Michael Naydan (B.A., M.A., American U.; Ph.D., Columbia U.) is Woskob Family Professor of Ukrainian Studies and Professor of Slavic Languages and Literature at The Pennsylvania State University. Before coming to Penn State, he taught at Yale and Rutgers. At Penn State he served as Head of the Department of Slavic Languages (1991–1997) and as Director of the Center for Russian and East European Studies (1992–1998). A member of AAASS/ASEEES since 1984, he is currently a member of the Omeljan Pritsak Prize Committee. As a member of the American Association of Ukrainian Studies since its inception in 1989, he served as President from 1997 to 2000. Also a member of AATSEEL, he was Editor-in-Chief of Slavic and East European Journal from 1993 to 1999.
His primary areas of research include Ukrainian and Russian poetry from the 18th century to the present; translation and translation studies; Ukrainian and Russian Modernism; Slavic women writers; and contemporary Ukrainian prose. His publications include 50+ articles on literary and cultural topics including national identity, gender equity, modes of spirituality, postmodernism, and the intersection of politics, history, and culture. He has devoted much of his career to translation: over 40 book-length translations (often written in collaboration with colleagues and students) have appeared with presses such as Bucknell, Columbia, Glagoslav, Northwestern, and Spuyten Duyvil. Eighty+ translations have appeared in journals and anthologies. Nine translations from Russian with the late Slava Yastremski include Igor Klekh’s A Country the Size of Binoculars (2004), Olga Sedakova’s Freedom to Believe (2010), The Essential Poetry of Marina Tsvetaeva (2015), and Nikolai Gumilev’s Africa (2018). His translations from Ukrainian include Yuri Andrukhovych’s Perverzion (2005), The Essential Poetry of Bohdan Ihor Antonych (2010), Maria Matios’s Sweet Darusya (2019), Yuri Vynnychuk’s Tango of Death (2019); and the edited and co-translated volume Herstories: An Anthology of Contemporary Ukrainian Women Prose Writers (2014). Most recently, he co-translated Serhii Rudenko’s Zelensky: A Biography for Polity Books. Naydan sees translation as a significant means by which our field can reach a broader audience, an important goal for underrepresented languages and cultures.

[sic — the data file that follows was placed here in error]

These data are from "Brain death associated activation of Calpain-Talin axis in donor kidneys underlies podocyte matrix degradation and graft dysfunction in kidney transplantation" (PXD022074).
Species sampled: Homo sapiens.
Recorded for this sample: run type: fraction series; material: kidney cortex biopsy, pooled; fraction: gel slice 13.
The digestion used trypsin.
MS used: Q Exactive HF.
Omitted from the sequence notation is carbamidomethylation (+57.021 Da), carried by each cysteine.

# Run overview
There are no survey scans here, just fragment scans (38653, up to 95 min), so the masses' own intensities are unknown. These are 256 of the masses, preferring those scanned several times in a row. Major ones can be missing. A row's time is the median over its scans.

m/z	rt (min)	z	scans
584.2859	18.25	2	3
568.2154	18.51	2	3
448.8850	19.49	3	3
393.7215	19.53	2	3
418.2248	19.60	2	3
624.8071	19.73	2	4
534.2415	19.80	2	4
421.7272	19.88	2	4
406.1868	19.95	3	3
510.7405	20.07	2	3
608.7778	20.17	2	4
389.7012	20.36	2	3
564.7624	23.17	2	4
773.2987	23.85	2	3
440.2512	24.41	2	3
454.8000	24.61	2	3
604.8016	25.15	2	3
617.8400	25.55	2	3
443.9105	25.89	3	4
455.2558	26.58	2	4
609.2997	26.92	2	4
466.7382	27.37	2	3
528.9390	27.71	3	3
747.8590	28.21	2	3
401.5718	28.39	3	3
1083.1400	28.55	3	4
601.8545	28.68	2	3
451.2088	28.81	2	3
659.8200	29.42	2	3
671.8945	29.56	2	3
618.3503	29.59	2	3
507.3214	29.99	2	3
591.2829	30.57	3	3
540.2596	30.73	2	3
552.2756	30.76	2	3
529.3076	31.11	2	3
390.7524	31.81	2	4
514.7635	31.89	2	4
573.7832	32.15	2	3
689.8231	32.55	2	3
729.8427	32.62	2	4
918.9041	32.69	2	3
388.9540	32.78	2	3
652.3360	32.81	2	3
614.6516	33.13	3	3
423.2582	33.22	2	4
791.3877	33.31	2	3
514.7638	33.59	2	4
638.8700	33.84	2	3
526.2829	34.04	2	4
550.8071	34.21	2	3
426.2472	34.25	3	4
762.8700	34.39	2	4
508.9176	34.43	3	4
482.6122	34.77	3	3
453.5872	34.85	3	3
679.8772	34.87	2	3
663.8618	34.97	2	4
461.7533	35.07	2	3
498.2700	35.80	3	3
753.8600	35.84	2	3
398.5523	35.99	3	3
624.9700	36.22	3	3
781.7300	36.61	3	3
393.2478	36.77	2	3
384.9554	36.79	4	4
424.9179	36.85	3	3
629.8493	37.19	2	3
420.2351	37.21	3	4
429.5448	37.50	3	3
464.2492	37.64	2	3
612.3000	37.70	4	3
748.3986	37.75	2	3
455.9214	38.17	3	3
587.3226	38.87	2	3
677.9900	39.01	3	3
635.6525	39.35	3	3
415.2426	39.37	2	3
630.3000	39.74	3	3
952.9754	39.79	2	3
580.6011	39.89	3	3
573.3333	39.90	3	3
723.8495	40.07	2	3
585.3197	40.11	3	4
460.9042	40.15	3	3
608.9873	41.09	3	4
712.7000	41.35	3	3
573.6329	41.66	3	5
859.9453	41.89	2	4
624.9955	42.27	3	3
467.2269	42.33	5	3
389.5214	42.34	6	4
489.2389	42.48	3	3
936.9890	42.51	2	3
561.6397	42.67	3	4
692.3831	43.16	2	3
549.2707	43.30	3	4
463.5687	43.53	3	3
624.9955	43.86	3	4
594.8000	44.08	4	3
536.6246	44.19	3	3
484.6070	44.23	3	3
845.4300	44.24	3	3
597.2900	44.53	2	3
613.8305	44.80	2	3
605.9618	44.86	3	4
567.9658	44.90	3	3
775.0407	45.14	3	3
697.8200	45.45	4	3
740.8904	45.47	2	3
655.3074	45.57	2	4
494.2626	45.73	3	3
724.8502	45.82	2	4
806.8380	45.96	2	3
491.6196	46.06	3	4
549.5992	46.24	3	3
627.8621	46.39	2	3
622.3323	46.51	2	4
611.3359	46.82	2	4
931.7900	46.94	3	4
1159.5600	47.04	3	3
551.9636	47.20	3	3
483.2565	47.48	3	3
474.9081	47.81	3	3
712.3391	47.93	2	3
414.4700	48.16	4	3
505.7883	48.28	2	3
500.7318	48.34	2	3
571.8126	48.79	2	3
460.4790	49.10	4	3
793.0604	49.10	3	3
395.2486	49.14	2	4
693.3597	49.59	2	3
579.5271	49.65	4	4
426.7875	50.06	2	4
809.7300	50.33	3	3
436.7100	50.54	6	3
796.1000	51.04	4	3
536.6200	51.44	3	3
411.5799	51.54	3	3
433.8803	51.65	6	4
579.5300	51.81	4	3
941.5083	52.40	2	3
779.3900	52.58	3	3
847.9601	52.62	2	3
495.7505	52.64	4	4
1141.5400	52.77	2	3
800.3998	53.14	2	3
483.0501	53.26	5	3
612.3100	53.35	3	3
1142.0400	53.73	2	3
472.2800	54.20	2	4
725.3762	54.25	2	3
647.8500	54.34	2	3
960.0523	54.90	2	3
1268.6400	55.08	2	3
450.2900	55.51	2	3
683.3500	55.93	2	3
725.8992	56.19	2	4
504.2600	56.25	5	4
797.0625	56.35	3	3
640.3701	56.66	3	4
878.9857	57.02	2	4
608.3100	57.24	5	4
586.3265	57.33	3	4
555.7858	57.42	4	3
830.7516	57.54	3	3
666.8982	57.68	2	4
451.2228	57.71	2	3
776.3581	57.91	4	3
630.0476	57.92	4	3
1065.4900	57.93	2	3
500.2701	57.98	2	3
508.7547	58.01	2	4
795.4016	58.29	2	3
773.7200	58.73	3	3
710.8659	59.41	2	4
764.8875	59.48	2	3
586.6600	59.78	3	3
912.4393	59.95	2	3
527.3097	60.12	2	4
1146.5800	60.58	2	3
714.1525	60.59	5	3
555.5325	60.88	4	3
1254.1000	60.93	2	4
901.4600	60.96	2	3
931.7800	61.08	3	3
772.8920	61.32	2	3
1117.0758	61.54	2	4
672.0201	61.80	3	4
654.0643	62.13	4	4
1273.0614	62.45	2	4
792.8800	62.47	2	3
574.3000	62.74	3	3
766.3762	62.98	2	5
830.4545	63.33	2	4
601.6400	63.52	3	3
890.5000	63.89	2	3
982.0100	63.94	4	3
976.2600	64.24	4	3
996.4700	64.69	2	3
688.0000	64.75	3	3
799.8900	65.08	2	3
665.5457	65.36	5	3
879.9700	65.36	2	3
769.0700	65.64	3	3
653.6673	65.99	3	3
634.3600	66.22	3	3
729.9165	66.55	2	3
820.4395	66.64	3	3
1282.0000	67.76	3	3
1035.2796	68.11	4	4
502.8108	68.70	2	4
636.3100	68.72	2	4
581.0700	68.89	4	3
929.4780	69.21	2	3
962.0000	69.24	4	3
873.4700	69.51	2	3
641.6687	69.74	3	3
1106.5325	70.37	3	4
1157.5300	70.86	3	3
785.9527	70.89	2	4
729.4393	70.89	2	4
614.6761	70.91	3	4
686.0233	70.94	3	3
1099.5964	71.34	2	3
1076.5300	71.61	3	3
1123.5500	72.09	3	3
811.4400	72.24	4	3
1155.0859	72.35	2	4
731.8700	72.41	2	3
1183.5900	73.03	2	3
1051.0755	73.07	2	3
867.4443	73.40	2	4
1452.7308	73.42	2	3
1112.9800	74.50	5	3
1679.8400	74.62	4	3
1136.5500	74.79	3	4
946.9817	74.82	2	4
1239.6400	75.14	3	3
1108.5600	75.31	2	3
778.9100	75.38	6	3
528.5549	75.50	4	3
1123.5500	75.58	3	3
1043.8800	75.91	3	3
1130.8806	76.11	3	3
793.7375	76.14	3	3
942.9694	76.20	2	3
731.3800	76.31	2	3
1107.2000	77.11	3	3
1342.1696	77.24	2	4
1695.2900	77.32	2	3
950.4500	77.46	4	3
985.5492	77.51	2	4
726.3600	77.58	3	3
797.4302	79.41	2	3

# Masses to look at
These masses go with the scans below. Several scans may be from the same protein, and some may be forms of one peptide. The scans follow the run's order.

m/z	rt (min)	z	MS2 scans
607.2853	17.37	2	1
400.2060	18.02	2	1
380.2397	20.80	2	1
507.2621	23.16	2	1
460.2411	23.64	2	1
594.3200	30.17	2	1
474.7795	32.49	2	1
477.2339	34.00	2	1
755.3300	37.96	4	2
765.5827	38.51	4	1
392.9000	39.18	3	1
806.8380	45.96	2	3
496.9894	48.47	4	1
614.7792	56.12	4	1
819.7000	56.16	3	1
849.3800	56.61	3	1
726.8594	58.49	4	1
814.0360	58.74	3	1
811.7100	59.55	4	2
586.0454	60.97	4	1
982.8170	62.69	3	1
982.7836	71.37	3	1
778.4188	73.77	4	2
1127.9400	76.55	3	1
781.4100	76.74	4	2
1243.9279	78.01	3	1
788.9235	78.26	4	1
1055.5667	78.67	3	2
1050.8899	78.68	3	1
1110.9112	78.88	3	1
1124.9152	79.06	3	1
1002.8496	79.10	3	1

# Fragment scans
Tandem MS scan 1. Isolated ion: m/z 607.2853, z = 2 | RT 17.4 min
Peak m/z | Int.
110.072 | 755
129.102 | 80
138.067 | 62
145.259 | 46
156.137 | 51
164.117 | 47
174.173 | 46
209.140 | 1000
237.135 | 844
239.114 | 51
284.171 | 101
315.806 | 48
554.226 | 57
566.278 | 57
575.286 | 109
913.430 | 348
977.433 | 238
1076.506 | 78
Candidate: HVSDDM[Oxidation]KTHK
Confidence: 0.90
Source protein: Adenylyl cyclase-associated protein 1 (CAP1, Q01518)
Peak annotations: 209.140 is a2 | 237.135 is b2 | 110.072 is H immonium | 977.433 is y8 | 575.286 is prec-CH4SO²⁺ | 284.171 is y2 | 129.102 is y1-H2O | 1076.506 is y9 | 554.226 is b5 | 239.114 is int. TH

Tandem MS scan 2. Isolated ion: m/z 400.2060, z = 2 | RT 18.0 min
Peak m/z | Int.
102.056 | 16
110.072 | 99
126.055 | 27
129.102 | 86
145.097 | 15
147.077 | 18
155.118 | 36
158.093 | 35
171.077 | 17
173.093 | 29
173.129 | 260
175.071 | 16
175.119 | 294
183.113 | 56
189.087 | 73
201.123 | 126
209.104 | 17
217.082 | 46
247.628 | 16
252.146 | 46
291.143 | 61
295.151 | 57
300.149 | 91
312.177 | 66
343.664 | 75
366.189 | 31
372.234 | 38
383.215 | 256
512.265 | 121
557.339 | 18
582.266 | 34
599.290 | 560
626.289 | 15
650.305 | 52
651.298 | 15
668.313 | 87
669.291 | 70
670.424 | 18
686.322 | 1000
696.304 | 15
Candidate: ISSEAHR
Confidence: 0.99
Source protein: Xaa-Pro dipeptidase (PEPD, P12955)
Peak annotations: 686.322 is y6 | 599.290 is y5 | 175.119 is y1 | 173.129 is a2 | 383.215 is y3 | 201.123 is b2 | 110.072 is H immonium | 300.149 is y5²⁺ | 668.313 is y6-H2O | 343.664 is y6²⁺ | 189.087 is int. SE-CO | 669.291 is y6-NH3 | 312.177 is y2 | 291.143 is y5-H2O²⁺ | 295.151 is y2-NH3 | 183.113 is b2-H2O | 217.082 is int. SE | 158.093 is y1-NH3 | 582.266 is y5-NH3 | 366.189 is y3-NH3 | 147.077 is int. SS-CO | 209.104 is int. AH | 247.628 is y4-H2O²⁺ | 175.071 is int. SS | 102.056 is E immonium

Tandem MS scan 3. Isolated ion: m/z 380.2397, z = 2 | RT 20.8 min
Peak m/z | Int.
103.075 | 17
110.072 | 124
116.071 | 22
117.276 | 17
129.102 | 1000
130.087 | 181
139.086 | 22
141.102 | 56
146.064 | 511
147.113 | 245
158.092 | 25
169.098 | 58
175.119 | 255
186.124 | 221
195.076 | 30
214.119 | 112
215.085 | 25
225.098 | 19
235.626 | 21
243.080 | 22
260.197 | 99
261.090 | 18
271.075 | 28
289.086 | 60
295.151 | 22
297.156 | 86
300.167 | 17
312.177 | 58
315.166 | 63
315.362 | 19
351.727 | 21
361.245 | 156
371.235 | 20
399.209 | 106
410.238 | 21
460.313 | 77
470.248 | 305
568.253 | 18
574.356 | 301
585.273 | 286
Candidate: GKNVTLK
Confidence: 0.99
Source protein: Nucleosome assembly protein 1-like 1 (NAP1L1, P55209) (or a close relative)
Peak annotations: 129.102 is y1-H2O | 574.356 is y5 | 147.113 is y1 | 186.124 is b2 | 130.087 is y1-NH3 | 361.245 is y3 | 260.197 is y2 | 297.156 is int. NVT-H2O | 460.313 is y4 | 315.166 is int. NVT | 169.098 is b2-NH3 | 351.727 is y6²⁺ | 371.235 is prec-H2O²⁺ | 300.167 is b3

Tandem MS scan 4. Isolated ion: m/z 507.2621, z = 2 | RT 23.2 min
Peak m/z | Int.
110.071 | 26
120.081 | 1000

At Penn State, Naydan raised the visibility of Ukraine through course offerings, including one of the first U.S. courses on Ukrainian culture, which he designed in 1989 and has taught continuously. He strives to equip his students with critical thinking and communication skills and helps them pursue academic and non-academic careers. Two Fulbright Fellowships in Ukraine deepened his interests and led him to host 40+ Fulbright scholars from Ukraine, Romania, and Russia. He currently holds the position of Senior Fulbright Scholar. Close collaborations with other scholars and writers here and abroad inform all he does.
At ASEEES, Naydan looks forward to increasing mentoring opportunities for graduate and undergraduate students and expanding collaborative opportunities across disciplines. He would work with large and small programs to strategize for increased enrollments and stem the fallout from funding cutbacks. And he would spotlight socially relevant public scholarship on Slavic, East-Central European, and Eurasian Studies. Being based in two literatures and cultures himself, he hopes to increase attention to minority cultures, languages, and peoples of our region and encourage meaningful dialogue in our tumultuous time.